I’ve just read an article in the Toronto Sun which raises some difficult and emotive questions.
Should a convicted rapist who’s serving a sentence at “an institution for the criminally insane” expect to benefit from the same civil and legal rights afforded to others? Human rights should be available to all, shouldn’t they? Even those who have been found guilty of crimes which may, in their execution and outcome, have restricted or denied the human rights of others?
What if that same convicted rapist was then diagnosed with gender identity disorder, and asked the state to pay the financial costs of transitioning? That is the crux of the report in the Toronto Sun (link here).
I’ve talked elsewhere about the trans-misogyny of including details of trans peoples’ gender presentation, and about the cissexism inherent in revealing pre-transition details as if one’s post-transition life only achieves any validity in the context of what went before. And I’ve also talked about that problematic phrase “a woman trapped in a man’s body”.
The article itself is predictably and unhelpfully couched in the usual histrionic manner and loaded words favoured by the mass media, but having been unable to find any other perspectives on it, I’m assuming it’s at least fundamentally accurate:
Rapist wants us to pay for sex change
An inmate of an institution for the criminally insane who insists she is a “female trapped inside a male’s body” is begging for a $15,000 assessment that would qualify her for a government-funded sex change.
“I’m going to fight this to the finish,” Shauna Taylor, 52, said outside court yesterday, as three guards from the Oakridge division of the Penetanguishene Mental Health Centre stood by.
Wearing a skirt and high-heeled shoes, Taylor — formerly named Vance Egglestone until she got a legal name change — began transitioning into a female in 2000, with extensive hormone therapy, nose surgery and $15,000 worth of permanent hair removal.
But now she wants an orchidectomy — the surgical removal of her testes — and she wants the province to pay.
In 1976, Egglestone was found not criminally responsible by reason of insanity of the brutal rape of a woman. Since then most of her time has been spent at Oakridge.
Eggleston was released for a brief stint in 1985 and was again charged with aggravated sexual assault, forcible confinement and choking of another female. He pleaded guilty to a lesser charge of sexual assault and was re-incarcerated.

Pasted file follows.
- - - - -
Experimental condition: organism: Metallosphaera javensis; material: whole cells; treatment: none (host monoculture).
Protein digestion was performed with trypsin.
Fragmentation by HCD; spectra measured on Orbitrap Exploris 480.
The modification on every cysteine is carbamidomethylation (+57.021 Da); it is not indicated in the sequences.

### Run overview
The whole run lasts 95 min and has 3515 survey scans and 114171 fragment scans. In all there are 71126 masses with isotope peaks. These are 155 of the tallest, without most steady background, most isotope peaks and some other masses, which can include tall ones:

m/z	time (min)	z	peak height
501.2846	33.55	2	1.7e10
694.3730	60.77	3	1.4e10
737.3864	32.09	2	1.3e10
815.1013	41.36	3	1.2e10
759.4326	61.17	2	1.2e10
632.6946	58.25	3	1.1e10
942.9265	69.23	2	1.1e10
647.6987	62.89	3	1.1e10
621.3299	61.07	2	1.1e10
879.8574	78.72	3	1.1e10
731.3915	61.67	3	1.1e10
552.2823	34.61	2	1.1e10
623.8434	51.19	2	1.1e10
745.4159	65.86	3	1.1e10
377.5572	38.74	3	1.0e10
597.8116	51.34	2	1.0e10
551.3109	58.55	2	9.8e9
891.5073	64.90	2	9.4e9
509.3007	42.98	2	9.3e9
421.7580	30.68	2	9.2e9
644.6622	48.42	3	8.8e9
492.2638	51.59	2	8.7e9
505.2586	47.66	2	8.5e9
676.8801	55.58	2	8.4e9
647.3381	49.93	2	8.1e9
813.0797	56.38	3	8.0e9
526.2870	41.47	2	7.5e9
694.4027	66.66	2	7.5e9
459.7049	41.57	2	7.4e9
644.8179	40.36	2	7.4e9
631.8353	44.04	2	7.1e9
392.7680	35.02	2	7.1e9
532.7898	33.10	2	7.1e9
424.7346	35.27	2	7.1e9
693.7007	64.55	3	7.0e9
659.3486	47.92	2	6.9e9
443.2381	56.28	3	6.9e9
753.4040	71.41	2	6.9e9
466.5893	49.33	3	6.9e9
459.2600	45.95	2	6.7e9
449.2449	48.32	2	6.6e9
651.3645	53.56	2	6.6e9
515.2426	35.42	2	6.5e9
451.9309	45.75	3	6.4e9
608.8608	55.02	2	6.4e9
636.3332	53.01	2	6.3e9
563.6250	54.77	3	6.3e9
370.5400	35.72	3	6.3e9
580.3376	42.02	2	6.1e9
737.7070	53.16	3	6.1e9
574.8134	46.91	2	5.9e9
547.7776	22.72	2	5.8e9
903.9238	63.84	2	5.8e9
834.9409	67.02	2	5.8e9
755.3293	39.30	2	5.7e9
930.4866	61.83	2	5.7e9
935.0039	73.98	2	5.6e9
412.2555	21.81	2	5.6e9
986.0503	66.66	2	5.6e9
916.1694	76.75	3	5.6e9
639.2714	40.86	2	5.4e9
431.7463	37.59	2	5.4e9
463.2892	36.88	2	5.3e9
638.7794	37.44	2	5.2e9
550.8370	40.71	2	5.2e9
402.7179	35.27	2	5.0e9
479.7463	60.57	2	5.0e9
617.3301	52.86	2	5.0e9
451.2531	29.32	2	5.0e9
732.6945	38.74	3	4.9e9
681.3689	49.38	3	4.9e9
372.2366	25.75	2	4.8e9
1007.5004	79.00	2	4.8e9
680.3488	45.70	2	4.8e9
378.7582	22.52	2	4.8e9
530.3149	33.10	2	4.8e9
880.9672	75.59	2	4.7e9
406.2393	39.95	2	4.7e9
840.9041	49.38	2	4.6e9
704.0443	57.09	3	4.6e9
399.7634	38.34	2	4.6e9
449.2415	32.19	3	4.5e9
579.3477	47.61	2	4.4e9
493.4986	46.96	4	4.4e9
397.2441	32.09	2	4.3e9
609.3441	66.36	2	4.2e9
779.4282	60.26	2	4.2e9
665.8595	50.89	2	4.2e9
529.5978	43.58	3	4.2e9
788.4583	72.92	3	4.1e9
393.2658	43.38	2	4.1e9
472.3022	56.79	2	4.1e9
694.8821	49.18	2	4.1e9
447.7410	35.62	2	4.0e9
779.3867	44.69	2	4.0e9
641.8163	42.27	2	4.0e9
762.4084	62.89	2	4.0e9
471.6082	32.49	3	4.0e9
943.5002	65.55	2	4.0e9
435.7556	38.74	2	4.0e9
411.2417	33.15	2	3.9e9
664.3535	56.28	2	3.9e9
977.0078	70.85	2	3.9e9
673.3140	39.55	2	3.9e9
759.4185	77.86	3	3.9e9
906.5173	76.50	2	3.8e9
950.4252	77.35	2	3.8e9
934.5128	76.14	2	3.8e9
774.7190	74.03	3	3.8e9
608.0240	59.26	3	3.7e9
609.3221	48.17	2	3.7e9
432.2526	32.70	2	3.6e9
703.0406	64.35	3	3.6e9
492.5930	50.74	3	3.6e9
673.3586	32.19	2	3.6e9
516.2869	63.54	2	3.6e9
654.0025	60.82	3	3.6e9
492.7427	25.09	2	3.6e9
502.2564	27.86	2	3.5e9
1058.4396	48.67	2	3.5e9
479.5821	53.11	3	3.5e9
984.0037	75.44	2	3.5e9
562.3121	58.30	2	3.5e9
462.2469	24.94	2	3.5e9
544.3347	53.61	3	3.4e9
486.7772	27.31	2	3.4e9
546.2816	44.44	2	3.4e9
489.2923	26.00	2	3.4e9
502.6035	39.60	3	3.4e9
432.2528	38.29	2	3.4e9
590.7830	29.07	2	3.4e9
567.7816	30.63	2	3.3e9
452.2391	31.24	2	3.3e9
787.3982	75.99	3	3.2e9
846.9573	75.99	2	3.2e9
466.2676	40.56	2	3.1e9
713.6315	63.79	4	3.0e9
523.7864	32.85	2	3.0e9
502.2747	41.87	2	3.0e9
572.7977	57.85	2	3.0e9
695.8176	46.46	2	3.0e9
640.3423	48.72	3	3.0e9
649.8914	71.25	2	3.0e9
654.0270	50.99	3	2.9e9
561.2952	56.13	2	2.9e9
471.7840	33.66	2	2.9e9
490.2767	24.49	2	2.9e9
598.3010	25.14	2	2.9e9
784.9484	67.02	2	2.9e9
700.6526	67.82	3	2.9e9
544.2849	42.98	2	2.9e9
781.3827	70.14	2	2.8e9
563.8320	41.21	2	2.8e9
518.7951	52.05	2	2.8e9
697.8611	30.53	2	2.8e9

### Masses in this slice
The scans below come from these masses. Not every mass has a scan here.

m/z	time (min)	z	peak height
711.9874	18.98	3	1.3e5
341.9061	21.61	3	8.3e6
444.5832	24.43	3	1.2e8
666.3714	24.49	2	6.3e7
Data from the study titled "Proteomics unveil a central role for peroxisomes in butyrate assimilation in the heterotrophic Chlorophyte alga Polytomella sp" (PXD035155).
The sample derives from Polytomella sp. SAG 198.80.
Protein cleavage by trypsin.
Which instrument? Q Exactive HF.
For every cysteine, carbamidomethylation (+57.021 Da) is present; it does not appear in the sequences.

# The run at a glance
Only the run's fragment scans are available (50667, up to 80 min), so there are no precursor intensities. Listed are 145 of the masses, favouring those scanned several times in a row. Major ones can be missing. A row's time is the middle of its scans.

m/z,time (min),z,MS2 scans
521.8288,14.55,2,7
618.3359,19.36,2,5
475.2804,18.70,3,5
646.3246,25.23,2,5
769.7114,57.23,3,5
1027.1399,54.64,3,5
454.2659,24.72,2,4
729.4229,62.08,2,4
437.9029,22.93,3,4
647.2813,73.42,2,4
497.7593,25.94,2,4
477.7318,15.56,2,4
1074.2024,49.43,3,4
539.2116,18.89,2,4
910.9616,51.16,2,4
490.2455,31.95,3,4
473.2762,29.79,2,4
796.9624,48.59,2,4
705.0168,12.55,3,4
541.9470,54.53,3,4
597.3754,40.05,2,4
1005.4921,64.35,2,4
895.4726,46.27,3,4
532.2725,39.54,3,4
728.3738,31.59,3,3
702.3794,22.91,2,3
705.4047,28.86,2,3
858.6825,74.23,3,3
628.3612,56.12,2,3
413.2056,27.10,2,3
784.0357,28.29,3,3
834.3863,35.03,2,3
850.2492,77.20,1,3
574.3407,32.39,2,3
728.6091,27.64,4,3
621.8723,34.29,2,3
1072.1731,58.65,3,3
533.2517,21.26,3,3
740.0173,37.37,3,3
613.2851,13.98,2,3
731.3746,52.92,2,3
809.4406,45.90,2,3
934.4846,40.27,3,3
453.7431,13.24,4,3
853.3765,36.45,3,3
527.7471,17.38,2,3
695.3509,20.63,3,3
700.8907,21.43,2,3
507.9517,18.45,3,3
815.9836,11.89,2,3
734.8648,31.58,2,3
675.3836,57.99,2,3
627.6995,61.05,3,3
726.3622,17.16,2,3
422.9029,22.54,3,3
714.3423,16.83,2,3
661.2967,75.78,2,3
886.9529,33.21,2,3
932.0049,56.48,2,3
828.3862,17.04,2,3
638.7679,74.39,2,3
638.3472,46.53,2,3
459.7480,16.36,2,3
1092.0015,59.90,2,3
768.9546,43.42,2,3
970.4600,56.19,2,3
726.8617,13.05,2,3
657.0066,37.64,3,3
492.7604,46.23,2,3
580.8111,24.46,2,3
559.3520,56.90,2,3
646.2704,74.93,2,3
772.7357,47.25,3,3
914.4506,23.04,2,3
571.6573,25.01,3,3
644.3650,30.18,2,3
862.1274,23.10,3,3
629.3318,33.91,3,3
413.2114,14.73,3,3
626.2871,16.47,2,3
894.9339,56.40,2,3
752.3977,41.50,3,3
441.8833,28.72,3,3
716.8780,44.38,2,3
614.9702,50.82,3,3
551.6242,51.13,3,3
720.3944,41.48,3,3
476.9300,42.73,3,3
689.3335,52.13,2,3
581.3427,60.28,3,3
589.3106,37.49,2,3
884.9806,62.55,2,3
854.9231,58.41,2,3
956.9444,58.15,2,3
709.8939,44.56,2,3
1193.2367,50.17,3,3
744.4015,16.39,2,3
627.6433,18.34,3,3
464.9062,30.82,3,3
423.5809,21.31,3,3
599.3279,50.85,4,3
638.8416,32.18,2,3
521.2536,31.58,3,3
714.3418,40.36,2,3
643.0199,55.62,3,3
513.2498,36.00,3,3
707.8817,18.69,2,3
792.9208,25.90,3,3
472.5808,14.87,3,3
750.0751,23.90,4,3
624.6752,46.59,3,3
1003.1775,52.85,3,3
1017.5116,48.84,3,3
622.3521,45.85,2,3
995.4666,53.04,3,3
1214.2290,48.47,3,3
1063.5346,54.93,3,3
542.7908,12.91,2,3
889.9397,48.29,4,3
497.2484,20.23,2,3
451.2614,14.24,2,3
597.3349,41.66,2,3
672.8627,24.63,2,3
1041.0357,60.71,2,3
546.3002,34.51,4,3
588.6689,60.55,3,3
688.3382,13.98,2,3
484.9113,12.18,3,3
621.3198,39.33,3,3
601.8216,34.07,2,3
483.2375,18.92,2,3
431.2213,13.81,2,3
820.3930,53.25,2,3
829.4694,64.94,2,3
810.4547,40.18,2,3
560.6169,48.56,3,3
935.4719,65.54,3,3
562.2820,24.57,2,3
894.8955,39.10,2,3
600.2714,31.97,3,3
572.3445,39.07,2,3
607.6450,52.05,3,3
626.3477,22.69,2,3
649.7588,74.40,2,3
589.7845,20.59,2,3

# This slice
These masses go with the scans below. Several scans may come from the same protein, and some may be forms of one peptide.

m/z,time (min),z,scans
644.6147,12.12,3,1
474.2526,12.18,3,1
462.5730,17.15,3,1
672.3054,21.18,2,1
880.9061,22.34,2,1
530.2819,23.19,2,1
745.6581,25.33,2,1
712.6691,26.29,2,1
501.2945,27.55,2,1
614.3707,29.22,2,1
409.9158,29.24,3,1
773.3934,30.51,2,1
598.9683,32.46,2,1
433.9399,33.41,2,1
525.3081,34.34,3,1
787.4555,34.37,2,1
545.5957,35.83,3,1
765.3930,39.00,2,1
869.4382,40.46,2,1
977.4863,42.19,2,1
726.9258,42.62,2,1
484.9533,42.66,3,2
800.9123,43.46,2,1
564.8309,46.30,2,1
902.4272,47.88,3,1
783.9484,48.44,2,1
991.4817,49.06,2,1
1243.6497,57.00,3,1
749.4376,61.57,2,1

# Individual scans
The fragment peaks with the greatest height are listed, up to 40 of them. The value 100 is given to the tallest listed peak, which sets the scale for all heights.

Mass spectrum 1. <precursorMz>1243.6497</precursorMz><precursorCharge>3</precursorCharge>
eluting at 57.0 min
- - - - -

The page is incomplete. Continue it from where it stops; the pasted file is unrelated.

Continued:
“I don’t like talking about my past — I’m ashamed of it,” Taylor said. “I am terribly, terribly sorry for what I have done.”
She blames her gender identity disorder for her criminal behaviour and believes that having the orchidectomy to complete her transition into womanhood will go a long way in her treatment.
“I was a female trapped inside a male’s body,” she said. “I started acting out in ways that I thought a male was supposed to act … my head was in a spin back then.”
But before she can qualify for the surgery under OHIP, she must go through a battery of rigorous testing to determine whether or not surgical intervention is necessary for Taylor’s health and welfare.
That assessment would cost $15,000 and lawyers for the Attorney General and the Ontario Review Board, the independent provincial agency that oversees people found not criminally responsible, argued in court over who should foot the bill for the assessment.
Justice Clair Marchand will give a decision next week.
ETA: At the moment I’m thinking about this from the human rights pov. I think it’s fair to say that gender dissonance is a condition which causes deep distress and anguish – so shouldn’t Ms Taylor have the right to access appropriate treatments for that? Otoh, she has inflicted sexual violence on two women and in the process denied them their human rights. But Ms Taylor is serving a lengthy custodial sentence for the crimes of which she has been convicted, thereby curtailing her rights to such things as freedom of movement – so is that sufficient mitigation in itself? Do two wrongs make a right? And is the logical outcome of following a strategy of an eye for an eye, a society which is unable to see?
(Cross-posted at Questioning Transphobia)